Jake Mulholland wasn’t ready to participate in this story, because his answer to all the questions would be, “I don’t know.”
On March 12 the NCAA made the unprecedented decision to cancel all spring sports because of the coronavirus outbreak, stopping those seasons before they had a chance to get started in earnest.
On March 30 the NCAA announced it was granting an extra year of eligibility to spring sports seniors, who did not get the opportunity to finish their college careers as planned.
But Mulholland, a graduate of Snohomish High School and a senior pitcher on the Oregon State University baseball team, is an illustration that choosing to return for one more year is not necessarily a black-and-white decision. Mulholland, a key figure in the Beavers claiming the 2018 College World Series, has to weigh all the factors, from whether to ease the disappointment of losing his senior season to whether to proceed with what he hopes is a professional baseball career.
The Herald checked the status of a dozen prominent NCAA Division I and II athletes who hail from Snohomish County to find out — to paraphrase The Clash — whether they would stay or they would go. Of that group, half were planning on taking advantage of the NCAA’s offer. However, some were still weighing whether to return for another year, while others are moving on with their lives.
“I’m coming back”
Alyson Matriotti didn’t need to be asked twice.
The Archbishop Murphy High School graduate was the starting third baseman on the Seattle University softball team, which qualified for the NCAA Division I tournament for the first time in program history last year and was looking to build upon that this year. When the season was canceled — on the day the Redhawks were scheduled to have their home opener — she thought she had lost what was supposed to be the pinnacle of her sporting career.
So when the extra year of eligibility was offered to seniors, she made a snap decision to come back.
“Once that was granted, a lot of stress and sadness was lifted off our shoulders,” said Matriotti, who added that all the seniors on the Redhawks softball team planned on returning. “I think everyone was relieved to get that season back. I worked my whole life for this, so I’m going to seize every opportunity thrown my way.”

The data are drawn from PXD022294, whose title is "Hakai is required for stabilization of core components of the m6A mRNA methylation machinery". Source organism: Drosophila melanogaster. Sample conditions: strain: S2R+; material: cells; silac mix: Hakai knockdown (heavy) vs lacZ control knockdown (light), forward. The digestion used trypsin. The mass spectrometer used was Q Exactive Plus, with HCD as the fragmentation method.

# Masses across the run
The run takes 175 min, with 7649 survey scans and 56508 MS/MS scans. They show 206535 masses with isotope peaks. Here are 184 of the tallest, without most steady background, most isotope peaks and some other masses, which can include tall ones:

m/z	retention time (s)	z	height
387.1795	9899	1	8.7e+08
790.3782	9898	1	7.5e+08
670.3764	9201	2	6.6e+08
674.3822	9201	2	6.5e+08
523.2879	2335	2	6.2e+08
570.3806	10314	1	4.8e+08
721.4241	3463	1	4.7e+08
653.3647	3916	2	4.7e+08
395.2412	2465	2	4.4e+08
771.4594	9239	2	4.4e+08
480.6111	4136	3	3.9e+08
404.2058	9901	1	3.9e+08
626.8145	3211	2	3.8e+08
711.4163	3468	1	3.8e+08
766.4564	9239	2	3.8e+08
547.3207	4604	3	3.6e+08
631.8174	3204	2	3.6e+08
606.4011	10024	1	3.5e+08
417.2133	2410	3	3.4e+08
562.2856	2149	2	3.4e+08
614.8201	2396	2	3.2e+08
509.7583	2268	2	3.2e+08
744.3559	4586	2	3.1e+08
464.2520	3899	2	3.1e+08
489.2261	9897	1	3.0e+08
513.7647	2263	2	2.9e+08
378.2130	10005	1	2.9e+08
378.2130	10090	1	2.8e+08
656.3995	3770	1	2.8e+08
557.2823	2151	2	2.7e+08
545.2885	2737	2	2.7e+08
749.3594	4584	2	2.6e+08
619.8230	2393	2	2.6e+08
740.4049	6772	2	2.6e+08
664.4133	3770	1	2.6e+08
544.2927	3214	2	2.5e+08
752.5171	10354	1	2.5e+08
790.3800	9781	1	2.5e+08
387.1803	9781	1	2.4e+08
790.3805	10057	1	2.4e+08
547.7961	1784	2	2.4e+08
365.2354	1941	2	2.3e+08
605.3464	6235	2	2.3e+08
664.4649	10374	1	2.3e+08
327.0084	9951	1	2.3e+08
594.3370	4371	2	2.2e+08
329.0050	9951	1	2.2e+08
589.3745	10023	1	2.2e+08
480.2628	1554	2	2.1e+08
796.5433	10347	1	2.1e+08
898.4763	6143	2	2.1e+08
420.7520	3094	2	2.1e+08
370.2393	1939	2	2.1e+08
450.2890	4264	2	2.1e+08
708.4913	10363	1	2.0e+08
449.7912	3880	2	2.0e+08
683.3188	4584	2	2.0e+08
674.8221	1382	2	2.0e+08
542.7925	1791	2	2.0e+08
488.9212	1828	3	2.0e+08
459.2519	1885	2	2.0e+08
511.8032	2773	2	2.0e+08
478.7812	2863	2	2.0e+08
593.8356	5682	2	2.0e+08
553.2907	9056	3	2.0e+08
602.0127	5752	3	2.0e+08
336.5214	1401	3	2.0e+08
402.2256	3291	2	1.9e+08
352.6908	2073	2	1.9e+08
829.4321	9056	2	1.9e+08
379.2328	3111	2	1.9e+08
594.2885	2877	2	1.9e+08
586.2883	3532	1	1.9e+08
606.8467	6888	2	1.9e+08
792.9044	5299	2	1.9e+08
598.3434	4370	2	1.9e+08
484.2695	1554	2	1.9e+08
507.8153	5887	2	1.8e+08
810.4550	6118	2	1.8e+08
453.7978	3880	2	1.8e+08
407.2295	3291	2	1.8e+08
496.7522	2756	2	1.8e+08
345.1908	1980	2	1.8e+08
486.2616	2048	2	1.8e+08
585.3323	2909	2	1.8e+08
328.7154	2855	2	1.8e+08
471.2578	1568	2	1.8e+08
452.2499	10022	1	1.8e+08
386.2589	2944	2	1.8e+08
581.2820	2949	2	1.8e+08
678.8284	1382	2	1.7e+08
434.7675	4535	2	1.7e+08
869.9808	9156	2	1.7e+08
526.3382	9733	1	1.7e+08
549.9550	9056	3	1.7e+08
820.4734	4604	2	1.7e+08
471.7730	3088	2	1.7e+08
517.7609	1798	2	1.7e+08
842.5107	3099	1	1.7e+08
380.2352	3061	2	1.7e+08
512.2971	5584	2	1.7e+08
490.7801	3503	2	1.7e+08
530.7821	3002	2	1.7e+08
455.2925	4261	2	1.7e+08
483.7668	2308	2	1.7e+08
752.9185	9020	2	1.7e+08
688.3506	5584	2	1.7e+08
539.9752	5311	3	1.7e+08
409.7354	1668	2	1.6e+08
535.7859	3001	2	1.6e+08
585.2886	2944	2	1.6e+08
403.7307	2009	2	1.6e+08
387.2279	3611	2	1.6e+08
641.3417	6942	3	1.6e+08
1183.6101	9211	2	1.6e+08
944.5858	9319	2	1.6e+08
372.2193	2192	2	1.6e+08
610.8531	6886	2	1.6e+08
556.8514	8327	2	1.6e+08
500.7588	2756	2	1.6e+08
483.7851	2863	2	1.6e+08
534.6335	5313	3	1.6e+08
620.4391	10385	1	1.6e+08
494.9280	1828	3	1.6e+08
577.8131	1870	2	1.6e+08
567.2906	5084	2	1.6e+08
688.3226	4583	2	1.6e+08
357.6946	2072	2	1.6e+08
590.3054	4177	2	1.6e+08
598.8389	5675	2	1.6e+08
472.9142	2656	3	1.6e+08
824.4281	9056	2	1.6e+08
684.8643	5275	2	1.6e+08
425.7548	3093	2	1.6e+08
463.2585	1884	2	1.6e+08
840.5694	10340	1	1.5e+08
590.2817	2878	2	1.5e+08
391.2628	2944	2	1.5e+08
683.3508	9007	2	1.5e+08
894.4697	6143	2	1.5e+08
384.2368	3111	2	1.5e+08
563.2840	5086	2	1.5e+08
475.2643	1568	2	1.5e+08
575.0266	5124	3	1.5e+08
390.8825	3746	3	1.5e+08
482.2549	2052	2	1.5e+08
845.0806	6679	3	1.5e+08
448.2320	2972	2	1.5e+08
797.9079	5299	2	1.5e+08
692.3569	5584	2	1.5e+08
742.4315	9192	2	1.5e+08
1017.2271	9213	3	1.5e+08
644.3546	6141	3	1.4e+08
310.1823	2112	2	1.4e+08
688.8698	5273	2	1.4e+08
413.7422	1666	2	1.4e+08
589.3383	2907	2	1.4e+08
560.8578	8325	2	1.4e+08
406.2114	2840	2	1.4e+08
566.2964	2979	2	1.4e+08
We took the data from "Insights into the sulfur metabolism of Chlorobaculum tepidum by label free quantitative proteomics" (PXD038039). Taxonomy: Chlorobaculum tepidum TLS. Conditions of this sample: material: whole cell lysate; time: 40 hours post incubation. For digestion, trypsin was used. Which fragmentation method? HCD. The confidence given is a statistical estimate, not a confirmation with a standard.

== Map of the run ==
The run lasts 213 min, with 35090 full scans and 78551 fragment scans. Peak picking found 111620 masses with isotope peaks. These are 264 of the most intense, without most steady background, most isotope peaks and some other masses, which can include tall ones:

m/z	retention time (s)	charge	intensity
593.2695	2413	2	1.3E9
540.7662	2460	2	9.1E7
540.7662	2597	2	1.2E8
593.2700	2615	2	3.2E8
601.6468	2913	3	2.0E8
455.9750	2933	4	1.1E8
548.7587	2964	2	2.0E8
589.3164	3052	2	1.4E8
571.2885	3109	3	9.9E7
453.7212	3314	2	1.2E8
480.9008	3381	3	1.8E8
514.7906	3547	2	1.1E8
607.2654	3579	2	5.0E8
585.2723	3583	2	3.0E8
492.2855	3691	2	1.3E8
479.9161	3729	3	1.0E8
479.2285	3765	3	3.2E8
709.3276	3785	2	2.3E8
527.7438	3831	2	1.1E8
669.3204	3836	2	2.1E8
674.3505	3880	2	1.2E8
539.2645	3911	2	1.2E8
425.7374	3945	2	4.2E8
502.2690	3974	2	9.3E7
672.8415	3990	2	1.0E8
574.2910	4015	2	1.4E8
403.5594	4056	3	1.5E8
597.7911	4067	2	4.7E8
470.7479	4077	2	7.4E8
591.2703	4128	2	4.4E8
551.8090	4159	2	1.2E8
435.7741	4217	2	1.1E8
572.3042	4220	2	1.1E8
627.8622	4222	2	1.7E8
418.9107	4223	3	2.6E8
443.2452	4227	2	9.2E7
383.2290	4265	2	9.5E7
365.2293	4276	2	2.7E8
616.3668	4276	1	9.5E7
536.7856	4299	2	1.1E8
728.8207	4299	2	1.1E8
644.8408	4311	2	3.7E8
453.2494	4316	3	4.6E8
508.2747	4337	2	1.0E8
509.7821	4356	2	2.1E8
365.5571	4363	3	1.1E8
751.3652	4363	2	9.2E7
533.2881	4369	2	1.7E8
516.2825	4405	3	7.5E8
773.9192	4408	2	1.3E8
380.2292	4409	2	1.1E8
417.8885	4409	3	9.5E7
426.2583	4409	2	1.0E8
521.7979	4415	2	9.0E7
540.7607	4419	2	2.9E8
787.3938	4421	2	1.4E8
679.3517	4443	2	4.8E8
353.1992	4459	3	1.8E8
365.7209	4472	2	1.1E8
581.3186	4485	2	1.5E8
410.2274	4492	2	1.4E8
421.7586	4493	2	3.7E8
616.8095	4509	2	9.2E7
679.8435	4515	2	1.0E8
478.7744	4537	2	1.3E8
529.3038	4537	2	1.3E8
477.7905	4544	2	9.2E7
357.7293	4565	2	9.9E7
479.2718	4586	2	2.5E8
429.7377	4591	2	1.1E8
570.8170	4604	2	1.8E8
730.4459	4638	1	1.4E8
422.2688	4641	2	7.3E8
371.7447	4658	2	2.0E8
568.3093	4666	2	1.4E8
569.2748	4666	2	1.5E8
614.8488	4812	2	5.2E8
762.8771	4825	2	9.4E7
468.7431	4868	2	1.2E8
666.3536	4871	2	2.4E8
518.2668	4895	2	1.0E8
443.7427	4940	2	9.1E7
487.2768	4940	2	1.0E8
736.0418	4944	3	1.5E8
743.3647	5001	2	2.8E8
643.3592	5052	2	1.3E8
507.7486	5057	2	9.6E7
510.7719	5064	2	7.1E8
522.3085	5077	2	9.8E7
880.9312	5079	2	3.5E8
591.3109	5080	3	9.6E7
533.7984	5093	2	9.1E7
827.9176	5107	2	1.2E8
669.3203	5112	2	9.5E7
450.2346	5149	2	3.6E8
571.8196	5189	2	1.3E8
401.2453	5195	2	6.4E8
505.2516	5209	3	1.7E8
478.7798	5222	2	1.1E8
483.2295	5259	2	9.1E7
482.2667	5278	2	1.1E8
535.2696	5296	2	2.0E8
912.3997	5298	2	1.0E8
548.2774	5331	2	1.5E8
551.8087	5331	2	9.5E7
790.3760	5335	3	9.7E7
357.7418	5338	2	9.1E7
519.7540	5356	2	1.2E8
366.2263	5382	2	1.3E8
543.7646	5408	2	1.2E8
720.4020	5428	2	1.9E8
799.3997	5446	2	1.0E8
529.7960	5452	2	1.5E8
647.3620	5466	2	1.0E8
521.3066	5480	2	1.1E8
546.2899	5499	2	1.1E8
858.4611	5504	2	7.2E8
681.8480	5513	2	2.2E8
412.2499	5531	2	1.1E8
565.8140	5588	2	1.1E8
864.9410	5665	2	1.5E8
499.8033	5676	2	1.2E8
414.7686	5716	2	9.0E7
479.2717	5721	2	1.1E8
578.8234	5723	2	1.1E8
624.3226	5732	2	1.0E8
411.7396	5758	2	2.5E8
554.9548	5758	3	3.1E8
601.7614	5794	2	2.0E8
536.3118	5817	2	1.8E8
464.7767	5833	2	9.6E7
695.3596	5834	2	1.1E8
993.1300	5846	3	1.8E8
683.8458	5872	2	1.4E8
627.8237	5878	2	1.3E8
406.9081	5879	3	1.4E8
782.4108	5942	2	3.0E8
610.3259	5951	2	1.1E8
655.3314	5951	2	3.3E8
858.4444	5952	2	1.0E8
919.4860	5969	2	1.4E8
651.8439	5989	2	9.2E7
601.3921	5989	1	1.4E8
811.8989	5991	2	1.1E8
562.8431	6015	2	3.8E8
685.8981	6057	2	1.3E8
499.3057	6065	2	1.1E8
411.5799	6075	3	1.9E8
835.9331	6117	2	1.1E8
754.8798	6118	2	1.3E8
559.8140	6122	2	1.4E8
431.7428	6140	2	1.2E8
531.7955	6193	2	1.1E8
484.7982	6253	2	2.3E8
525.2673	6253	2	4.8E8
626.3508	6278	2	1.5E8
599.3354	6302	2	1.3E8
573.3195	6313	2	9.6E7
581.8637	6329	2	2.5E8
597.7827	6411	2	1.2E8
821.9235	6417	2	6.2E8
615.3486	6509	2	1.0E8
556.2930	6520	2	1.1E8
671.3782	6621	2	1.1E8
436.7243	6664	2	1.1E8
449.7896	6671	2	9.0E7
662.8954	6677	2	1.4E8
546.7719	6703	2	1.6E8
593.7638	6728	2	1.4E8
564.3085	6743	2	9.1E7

There are complications, particularly in a team sport like softball. First, the team is still adding its incoming class, so with all the seniors returning it’s going to be a crowded roster. Also, schools are still figuring out how they’re going to allocate scholarship money to returning seniors.
“I think everyone (at SU) gets the same scholarship they had,” Matriotti said. “I not sure how it works out with the university, but our coach (Geoff Hirai) has been telling us he’ll do whatever he can to get us back and make it work for all of us. We feel very supported by the whole athletic administrative staff.
“I think it will be a superstar squad with the incoming freshmen,” Matriotti added. “There will be a lot of competition, but that will bring up the team as a whole.”
Matriotti is graduating with a degree in Sport Exercise and Science. She is applying to graduate programs at SU for the 2020-21 school year.
Ethan Casto, unlike Matriotti, needed a few days before deciding to come back for another senior season. The Snohomish High School grad is the No. 1 player on the Western Washington University men’s golf team. He had a stellar fall season and had his sights set on the Great Northwest Athletic Conference championship when, while playing the 10th hole during a practice round at Bellingham Golf & Country Club, he was informed the season had been cut short.
“It took a couple days,” Casto said about deciding to return for another year.
“My main goal is to play on the PGA Tour and turn pro,” Casto added. “I was going to turn pro probably at the end of the summer, so I had to make a decision. But there’s not really any professional events going on anyway for the next little bit. That made it easier to decide. And I don’t think I was ready for that step yet, I still need to improve and mature a little bit.”